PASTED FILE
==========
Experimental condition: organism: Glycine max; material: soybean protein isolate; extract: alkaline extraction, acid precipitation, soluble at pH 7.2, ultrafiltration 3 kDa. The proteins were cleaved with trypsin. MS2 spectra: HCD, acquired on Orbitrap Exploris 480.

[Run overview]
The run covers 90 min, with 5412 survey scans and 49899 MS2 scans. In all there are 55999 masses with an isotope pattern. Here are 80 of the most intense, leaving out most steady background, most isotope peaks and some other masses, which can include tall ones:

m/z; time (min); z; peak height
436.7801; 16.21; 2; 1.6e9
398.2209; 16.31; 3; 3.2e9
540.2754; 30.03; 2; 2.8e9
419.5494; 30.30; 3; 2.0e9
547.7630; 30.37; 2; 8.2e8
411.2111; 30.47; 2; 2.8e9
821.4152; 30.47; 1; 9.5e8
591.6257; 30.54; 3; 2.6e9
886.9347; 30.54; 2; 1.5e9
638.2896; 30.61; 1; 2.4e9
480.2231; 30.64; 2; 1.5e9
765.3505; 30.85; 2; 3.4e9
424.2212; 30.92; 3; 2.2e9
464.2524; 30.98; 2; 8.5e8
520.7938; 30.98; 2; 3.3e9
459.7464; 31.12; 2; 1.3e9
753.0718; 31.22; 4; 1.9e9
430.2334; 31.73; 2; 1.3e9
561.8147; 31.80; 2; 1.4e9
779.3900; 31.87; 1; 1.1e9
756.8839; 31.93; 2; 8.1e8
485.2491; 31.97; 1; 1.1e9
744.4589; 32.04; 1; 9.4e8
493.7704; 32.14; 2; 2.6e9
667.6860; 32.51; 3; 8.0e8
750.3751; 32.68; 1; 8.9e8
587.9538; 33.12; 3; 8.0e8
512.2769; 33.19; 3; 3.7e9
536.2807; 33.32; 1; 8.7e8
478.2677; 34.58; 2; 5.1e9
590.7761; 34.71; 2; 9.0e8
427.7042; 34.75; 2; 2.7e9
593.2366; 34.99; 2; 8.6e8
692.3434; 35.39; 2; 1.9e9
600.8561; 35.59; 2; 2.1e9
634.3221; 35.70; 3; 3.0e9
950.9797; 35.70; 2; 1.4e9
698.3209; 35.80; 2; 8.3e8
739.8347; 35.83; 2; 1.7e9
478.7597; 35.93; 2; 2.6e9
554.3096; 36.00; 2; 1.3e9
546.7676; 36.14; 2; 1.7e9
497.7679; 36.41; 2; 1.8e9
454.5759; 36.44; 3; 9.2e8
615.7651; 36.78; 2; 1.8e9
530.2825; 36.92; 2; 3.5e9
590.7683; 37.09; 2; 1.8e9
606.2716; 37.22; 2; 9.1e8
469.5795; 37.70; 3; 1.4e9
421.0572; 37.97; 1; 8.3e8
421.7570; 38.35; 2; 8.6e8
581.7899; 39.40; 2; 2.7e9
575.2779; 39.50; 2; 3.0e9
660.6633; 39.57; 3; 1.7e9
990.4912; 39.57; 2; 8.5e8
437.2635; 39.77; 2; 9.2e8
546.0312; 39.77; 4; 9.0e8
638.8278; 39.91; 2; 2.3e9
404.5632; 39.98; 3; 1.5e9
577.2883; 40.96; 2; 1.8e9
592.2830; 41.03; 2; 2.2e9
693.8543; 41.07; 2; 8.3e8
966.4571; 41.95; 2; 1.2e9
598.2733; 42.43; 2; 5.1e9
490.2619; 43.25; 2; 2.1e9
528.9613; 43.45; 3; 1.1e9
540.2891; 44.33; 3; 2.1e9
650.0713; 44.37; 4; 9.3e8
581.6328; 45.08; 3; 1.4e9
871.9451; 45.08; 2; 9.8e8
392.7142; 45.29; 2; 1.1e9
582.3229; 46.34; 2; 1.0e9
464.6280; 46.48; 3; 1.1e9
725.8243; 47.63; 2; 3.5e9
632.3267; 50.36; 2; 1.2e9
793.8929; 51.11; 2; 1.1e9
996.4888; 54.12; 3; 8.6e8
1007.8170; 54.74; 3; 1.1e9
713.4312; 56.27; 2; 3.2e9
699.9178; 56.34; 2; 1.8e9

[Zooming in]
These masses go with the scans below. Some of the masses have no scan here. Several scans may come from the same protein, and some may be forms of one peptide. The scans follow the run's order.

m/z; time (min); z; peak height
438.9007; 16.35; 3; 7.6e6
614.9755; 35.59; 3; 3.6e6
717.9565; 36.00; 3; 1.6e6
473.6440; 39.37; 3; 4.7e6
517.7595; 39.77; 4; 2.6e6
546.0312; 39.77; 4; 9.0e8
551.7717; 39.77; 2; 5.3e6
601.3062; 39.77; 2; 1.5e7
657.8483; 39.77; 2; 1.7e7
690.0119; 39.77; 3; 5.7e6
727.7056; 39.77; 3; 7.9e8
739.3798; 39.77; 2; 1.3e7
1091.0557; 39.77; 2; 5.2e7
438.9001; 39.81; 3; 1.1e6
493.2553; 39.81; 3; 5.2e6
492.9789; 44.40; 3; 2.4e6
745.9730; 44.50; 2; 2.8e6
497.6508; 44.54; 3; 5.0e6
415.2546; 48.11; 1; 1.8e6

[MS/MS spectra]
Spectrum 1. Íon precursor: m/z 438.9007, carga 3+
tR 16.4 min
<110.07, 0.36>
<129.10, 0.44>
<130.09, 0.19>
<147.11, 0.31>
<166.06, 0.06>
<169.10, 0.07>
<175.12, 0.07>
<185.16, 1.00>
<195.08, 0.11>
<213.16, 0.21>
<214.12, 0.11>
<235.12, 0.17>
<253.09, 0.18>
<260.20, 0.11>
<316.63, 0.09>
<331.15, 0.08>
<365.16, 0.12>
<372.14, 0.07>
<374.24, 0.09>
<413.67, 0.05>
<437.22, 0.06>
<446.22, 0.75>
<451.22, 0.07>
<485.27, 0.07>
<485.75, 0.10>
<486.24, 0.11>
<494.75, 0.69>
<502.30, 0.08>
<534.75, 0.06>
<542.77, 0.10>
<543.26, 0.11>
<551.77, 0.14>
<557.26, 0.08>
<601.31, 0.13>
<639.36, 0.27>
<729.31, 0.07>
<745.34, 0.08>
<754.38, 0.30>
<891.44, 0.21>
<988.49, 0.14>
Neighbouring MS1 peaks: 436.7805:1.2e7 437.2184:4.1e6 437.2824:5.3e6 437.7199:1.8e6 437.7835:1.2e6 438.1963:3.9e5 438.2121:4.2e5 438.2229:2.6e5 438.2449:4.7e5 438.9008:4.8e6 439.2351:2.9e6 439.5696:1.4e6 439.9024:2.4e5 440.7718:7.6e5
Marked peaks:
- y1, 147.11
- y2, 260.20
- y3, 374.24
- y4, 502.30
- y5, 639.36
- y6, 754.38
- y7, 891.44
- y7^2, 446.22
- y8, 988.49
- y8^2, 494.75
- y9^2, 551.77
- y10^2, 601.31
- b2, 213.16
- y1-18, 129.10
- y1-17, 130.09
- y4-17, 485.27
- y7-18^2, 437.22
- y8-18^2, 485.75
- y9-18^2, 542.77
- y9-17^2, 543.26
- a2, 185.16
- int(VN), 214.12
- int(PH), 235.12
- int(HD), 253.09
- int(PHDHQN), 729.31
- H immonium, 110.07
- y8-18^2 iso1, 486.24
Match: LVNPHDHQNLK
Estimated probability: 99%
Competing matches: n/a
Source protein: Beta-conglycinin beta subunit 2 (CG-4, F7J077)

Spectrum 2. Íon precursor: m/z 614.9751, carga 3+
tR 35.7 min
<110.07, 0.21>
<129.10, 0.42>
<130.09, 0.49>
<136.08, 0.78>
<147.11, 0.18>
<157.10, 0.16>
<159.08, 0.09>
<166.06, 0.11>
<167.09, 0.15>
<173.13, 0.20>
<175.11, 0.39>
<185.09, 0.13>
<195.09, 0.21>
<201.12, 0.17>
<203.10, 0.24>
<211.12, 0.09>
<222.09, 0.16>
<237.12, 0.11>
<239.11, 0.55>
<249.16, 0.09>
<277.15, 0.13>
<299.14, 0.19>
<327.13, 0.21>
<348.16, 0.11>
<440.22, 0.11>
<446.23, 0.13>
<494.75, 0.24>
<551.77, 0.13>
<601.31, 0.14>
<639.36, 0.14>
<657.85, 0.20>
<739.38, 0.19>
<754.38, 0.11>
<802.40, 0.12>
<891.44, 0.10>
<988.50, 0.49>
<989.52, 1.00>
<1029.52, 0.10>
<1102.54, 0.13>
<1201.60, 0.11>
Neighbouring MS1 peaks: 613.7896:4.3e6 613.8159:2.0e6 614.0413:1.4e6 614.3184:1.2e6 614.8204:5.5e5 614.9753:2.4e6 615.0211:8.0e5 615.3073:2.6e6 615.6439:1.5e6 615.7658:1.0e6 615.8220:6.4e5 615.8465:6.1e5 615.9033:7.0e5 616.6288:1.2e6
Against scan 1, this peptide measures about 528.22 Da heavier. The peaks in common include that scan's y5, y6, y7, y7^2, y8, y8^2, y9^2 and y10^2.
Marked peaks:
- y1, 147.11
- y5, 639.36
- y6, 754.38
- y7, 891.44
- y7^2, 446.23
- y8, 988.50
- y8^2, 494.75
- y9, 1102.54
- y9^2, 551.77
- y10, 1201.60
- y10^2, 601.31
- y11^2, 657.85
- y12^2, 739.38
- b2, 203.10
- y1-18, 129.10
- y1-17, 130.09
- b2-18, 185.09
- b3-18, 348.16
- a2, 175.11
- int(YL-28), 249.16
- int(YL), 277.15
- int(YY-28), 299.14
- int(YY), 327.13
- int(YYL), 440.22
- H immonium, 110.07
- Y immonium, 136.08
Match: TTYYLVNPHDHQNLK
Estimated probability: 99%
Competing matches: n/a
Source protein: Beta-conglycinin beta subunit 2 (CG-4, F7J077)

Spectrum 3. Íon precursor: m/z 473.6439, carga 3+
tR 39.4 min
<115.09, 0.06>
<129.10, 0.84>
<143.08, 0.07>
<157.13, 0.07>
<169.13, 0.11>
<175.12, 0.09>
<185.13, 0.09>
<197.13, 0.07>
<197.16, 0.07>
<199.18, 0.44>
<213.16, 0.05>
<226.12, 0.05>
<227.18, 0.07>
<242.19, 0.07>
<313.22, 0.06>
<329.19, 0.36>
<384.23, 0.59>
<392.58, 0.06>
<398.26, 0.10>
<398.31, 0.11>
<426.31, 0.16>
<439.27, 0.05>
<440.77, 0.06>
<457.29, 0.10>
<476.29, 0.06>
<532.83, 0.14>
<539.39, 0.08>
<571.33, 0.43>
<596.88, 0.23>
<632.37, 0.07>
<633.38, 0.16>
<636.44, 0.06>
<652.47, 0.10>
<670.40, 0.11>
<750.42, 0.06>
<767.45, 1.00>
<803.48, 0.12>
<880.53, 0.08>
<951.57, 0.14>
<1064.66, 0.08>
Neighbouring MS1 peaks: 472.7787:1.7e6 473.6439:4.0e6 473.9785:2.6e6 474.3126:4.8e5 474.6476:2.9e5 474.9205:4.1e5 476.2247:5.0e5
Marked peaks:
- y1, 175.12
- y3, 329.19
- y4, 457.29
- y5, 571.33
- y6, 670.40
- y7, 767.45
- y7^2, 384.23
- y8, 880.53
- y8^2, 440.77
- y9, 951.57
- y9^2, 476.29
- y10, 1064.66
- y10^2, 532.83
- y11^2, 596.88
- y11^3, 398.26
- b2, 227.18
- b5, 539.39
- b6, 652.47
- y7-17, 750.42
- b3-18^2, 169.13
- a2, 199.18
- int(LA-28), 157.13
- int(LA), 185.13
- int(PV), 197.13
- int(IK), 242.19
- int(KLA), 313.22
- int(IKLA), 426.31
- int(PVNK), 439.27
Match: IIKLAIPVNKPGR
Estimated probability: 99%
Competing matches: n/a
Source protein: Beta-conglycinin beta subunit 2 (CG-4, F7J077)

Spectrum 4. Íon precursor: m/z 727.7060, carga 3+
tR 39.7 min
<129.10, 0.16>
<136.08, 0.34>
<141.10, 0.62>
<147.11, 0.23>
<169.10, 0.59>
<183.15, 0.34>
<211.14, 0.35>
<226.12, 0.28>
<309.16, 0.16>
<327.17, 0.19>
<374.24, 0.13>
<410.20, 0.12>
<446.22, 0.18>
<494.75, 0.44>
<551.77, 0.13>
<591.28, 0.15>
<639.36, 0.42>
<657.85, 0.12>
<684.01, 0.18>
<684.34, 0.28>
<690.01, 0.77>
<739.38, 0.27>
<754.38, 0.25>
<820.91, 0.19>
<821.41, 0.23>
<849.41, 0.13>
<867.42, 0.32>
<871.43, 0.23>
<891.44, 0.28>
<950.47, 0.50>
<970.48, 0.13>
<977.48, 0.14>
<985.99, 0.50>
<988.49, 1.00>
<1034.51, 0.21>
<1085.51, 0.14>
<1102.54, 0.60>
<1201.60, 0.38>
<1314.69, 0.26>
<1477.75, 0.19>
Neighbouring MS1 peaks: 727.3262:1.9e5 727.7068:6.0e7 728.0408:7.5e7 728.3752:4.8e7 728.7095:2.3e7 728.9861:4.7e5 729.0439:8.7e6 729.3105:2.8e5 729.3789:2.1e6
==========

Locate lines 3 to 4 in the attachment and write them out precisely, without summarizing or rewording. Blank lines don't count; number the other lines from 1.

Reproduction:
The run covers 90 min, with 5412 survey scans and 49899 MS2 scans. In all there are 55999 masses with an isotope pattern. Here are 80 of the most intense, leaving out most steady background, most isotope peaks and some other masses, which can include tall ones:

m/z; time (min); z; peak height